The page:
Victor: We are in unique times. How would you characterize these times? For example: over the last 5 years, much has changed. Print is not going away, but digital offerings have matured and have much to offer, and with an altered financial scene, they are being taken very seriously in the educational textbook publishing world. How specifically have things changed, what are your thoughts on this? 

Sarah: We love and embrace the change in the industry because it has been our vision from the start. Not only can digital offerings be (eventually) less expensive, but more flexible both in terms of purchasing and usability. Our industry is investing in vision and strategy and adapting to the issues in our classrooms. For the first time, publishers are making a big push to address these issues. No one has the ability to make a bigger impact than the publisher because they are so dominant in the market. It’s a wonderful opportunity. I believe that the smaller players in the market, like Six Red Marbles and our programs, can help move the market by creating big vision, full-blown programs—without the overhead of a large company. Our core clients (the textbook publishers) recognize and trust our expertise to quickly move them into a more innovative market.

Victor: Who are the programs particularly tailored for? Who are they not for?

Sarah: Each program has its own form of personalization: whether the adaptive curriculums, on-screen Spanish/English Toggle, instructional coaching, focused instruction, home connection, or 24/7 access. The programs were developed to meet the needs of any student. We have seen a great response from visual learners, ELL, and intervention as well as enrichment students. It’s difficult to imagine a student who wouldn’t enjoy these fun, interactive environments while advancing their learning. What kid doesn’t want to learn through play?

Victor: What are your thoughts on education these days?

Sarah: I think what has happened to our education system is complicated. On one hand, we have many “adult” issues—issues with unions and administration that take away from our critical focus on the students.

On the other hand, our country is not homogeneous. We have many different cultures, and urban, rural, and suburban settings, so it’s hard to come up with a one-size fits all approach to teaching our kids. Thus, the one-size-fits-all assessment is also tricky.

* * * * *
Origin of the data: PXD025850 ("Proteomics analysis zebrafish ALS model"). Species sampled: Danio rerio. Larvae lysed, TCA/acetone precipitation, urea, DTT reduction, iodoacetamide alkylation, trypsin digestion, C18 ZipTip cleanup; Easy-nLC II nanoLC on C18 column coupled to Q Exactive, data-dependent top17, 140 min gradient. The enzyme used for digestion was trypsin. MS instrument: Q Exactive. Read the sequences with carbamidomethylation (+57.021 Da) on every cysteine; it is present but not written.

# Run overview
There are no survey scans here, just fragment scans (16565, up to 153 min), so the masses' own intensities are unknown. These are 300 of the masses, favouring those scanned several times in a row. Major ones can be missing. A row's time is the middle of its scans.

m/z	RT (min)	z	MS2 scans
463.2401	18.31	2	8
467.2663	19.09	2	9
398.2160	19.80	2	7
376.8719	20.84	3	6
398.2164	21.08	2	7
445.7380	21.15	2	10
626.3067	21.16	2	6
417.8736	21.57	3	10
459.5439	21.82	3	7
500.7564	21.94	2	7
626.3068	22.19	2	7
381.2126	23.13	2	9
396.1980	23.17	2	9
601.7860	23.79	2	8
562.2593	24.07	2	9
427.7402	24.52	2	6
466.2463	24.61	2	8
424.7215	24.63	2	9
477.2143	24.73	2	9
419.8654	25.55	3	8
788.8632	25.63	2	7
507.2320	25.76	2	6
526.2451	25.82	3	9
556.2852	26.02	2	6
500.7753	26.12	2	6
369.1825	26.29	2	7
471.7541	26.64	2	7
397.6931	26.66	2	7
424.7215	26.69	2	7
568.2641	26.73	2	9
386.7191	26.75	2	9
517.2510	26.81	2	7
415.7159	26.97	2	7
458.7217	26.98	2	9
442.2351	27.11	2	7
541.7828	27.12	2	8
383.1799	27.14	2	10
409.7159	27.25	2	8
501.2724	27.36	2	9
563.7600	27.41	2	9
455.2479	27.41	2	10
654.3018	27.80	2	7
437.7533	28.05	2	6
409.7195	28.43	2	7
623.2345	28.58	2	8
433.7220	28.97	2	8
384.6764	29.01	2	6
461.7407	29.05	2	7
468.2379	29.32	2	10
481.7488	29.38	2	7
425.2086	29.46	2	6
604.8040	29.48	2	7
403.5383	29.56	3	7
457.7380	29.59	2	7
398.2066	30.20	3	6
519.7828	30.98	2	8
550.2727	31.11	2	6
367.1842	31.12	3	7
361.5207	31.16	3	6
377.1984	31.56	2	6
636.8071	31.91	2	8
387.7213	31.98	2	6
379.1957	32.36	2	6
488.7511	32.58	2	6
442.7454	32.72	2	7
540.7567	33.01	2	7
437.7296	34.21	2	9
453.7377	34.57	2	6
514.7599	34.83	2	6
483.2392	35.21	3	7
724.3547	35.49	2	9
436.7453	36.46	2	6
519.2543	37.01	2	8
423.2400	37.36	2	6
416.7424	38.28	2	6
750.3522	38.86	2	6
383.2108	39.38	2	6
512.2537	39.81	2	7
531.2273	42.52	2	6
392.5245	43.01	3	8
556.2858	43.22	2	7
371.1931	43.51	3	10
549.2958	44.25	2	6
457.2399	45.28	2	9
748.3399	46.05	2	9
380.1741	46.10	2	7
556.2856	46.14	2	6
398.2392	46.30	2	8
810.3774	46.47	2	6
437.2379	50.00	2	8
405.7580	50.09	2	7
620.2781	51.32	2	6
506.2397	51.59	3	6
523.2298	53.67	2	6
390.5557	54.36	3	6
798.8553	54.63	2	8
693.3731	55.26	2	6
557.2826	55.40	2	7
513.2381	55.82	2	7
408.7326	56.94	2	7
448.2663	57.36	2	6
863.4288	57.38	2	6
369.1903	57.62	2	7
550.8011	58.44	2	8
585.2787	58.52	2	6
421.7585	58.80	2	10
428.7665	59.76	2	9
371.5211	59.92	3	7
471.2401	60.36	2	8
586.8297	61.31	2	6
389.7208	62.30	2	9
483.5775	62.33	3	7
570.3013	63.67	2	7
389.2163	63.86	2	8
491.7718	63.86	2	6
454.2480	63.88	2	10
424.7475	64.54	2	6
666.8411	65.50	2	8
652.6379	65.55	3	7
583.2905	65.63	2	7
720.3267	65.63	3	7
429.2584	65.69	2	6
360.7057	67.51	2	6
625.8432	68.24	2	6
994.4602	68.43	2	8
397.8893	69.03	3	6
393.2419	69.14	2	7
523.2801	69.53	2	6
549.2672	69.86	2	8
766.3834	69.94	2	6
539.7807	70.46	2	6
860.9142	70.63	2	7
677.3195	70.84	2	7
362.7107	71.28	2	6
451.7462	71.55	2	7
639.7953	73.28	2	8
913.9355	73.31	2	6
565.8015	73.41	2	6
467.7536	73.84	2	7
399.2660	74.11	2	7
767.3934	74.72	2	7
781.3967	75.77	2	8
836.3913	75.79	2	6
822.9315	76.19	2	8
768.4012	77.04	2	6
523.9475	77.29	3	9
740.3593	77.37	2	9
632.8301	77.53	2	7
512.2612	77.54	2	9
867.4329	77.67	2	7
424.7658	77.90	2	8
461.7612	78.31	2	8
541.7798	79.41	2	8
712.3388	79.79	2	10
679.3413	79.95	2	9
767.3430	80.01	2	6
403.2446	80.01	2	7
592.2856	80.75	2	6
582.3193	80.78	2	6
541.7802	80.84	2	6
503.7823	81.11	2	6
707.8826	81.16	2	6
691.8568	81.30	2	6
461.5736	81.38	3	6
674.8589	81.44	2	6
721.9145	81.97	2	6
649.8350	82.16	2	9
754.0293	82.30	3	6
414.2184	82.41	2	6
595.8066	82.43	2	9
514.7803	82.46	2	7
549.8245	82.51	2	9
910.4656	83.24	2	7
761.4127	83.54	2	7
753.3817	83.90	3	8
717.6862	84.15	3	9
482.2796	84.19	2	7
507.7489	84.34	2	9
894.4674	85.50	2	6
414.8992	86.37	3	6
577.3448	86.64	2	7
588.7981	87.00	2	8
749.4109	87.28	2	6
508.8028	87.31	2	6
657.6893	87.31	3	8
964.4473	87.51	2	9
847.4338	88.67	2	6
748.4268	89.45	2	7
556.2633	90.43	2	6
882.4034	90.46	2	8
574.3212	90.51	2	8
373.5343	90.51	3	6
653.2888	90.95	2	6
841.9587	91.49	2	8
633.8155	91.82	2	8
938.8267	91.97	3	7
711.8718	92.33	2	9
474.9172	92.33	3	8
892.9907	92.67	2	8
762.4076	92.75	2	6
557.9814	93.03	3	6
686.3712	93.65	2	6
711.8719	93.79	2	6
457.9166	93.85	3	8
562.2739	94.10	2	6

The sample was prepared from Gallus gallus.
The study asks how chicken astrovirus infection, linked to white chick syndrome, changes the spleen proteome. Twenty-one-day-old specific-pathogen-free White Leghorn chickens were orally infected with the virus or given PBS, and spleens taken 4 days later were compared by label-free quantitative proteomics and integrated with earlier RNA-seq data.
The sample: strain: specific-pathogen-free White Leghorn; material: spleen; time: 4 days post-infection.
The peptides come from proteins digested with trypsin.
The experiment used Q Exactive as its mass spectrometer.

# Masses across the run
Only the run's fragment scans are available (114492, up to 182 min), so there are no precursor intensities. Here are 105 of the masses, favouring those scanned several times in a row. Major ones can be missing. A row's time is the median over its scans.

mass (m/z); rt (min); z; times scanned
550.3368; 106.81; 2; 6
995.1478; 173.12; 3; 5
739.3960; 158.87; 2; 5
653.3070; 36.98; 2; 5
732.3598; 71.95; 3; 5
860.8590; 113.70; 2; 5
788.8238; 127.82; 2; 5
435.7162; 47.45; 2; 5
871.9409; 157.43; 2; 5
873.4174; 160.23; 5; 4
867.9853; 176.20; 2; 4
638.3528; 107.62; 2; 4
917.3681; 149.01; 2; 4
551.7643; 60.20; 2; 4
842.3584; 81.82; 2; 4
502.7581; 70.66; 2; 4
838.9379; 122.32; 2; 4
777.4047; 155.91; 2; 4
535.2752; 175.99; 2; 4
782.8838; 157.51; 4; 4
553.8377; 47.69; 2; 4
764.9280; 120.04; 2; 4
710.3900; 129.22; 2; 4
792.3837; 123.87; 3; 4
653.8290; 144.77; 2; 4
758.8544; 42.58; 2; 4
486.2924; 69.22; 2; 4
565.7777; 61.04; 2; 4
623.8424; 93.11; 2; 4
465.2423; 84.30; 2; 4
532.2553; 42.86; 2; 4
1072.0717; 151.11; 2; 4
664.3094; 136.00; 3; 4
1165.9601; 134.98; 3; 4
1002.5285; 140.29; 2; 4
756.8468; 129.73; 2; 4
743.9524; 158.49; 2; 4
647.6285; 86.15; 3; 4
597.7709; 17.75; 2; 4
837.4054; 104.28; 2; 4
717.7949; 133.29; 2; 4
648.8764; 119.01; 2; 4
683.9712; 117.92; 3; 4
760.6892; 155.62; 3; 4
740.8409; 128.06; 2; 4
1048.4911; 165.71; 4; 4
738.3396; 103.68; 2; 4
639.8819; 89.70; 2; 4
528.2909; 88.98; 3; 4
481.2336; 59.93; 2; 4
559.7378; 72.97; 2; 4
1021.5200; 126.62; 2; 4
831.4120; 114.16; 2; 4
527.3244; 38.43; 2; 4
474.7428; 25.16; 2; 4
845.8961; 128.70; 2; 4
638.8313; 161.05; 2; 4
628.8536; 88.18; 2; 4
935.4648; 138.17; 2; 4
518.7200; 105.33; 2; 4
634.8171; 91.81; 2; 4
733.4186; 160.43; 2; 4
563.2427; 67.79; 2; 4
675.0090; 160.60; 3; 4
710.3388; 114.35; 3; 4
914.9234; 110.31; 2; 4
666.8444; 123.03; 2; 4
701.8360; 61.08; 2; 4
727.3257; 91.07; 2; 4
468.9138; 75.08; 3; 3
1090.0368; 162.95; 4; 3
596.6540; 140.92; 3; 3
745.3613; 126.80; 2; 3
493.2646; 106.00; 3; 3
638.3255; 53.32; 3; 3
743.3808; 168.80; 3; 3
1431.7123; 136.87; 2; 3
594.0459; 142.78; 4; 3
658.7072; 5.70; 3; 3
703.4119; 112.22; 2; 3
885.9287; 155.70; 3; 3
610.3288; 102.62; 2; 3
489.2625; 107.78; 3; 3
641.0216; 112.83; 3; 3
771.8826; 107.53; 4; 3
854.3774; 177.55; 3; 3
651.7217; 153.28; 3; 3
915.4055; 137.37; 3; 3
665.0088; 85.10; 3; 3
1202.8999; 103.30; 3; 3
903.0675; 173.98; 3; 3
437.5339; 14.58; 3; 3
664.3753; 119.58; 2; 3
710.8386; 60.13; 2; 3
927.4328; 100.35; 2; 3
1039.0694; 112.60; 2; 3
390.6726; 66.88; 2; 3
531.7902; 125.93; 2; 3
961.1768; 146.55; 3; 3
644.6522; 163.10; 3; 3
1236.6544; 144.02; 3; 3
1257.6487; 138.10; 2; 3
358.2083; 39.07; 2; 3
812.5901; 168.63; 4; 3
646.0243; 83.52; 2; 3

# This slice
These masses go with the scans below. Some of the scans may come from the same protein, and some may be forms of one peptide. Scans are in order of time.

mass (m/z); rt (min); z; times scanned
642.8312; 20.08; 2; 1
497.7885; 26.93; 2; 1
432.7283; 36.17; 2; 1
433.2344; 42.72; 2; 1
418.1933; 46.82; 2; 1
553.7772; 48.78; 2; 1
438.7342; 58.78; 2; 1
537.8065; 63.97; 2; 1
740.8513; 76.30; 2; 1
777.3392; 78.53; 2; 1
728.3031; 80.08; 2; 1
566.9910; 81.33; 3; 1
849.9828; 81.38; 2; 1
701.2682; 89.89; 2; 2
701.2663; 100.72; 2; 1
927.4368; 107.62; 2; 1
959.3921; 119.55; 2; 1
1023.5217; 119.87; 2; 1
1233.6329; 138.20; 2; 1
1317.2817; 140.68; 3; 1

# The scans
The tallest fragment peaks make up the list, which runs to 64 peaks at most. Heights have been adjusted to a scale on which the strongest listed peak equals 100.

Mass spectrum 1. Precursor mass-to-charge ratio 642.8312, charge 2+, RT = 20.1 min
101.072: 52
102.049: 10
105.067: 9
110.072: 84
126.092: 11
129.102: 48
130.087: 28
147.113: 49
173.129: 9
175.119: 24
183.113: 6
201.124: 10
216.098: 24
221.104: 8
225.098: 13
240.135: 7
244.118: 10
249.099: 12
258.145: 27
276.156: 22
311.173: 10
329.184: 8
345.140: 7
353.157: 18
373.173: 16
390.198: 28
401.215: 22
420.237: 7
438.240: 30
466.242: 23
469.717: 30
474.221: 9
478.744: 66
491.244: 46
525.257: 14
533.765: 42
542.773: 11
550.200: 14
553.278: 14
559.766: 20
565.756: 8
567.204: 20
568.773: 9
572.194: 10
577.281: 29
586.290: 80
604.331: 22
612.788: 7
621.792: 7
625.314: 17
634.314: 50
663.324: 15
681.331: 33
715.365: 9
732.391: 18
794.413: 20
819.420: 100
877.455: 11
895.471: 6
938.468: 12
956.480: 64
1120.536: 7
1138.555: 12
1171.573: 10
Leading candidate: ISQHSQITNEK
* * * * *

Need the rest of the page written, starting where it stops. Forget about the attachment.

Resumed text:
I am a strong believer in the brilliance in each child. Our struggle is identifying and nurturing it. If teachers were able to focus more on individual students and less on assessment, this individualized approach could help the skills of each child flourish. I believe students can achieve in more innovative ways—through creativity. Ultimately, we do not need a nation of test takers, but a country of people who know how to think and learn.

Victor: How does Six Red Marbles address some of your concerns about education?

Sarah: In both our programs and services, we work to develop the best, most relevant learning experiences we have the power to create. We think the programs we’ve created are a significant step towards engaging children in learning and identifying their individual strengths and passions so they can develop a true joy for thinking and learning.

Victor: What is your outlook on the future of education?

Sarah: The system is broken. I think that when things get this broken, change happens. Taking risks is critical. That’s when innovation really happens. I think we are seeing it at every level from pioneering thinkers like Sir Ken Robinson and Clayton Christensen to inventive curriculums and teachers. That’s one of the beauties of American innovation—we work to solve our problems—we will end up with a stronger education system because of it.

Victor: What else can you tell educators and other leaders in and around education about the value of Six Red Marbles? What makes you say that?

Sarah: We know change is hard in the classroom. Kids are different today and our world is different—even from 10 years ago. We need to embrace this change and engage kids in a personal and adaptive way. Nothing worth doing is easy. Changing our approaches will provide enormous benefits to our kids, teachers and, eventually, our future.


Victor Rivero tells the story of 21st-century education transformation. He is the editor-in-chief of EdTech Digest, a magazine about education transformed through technology. He has written white papers, articles and features for schools, nonprofits and companies in the education marketplace. Write to: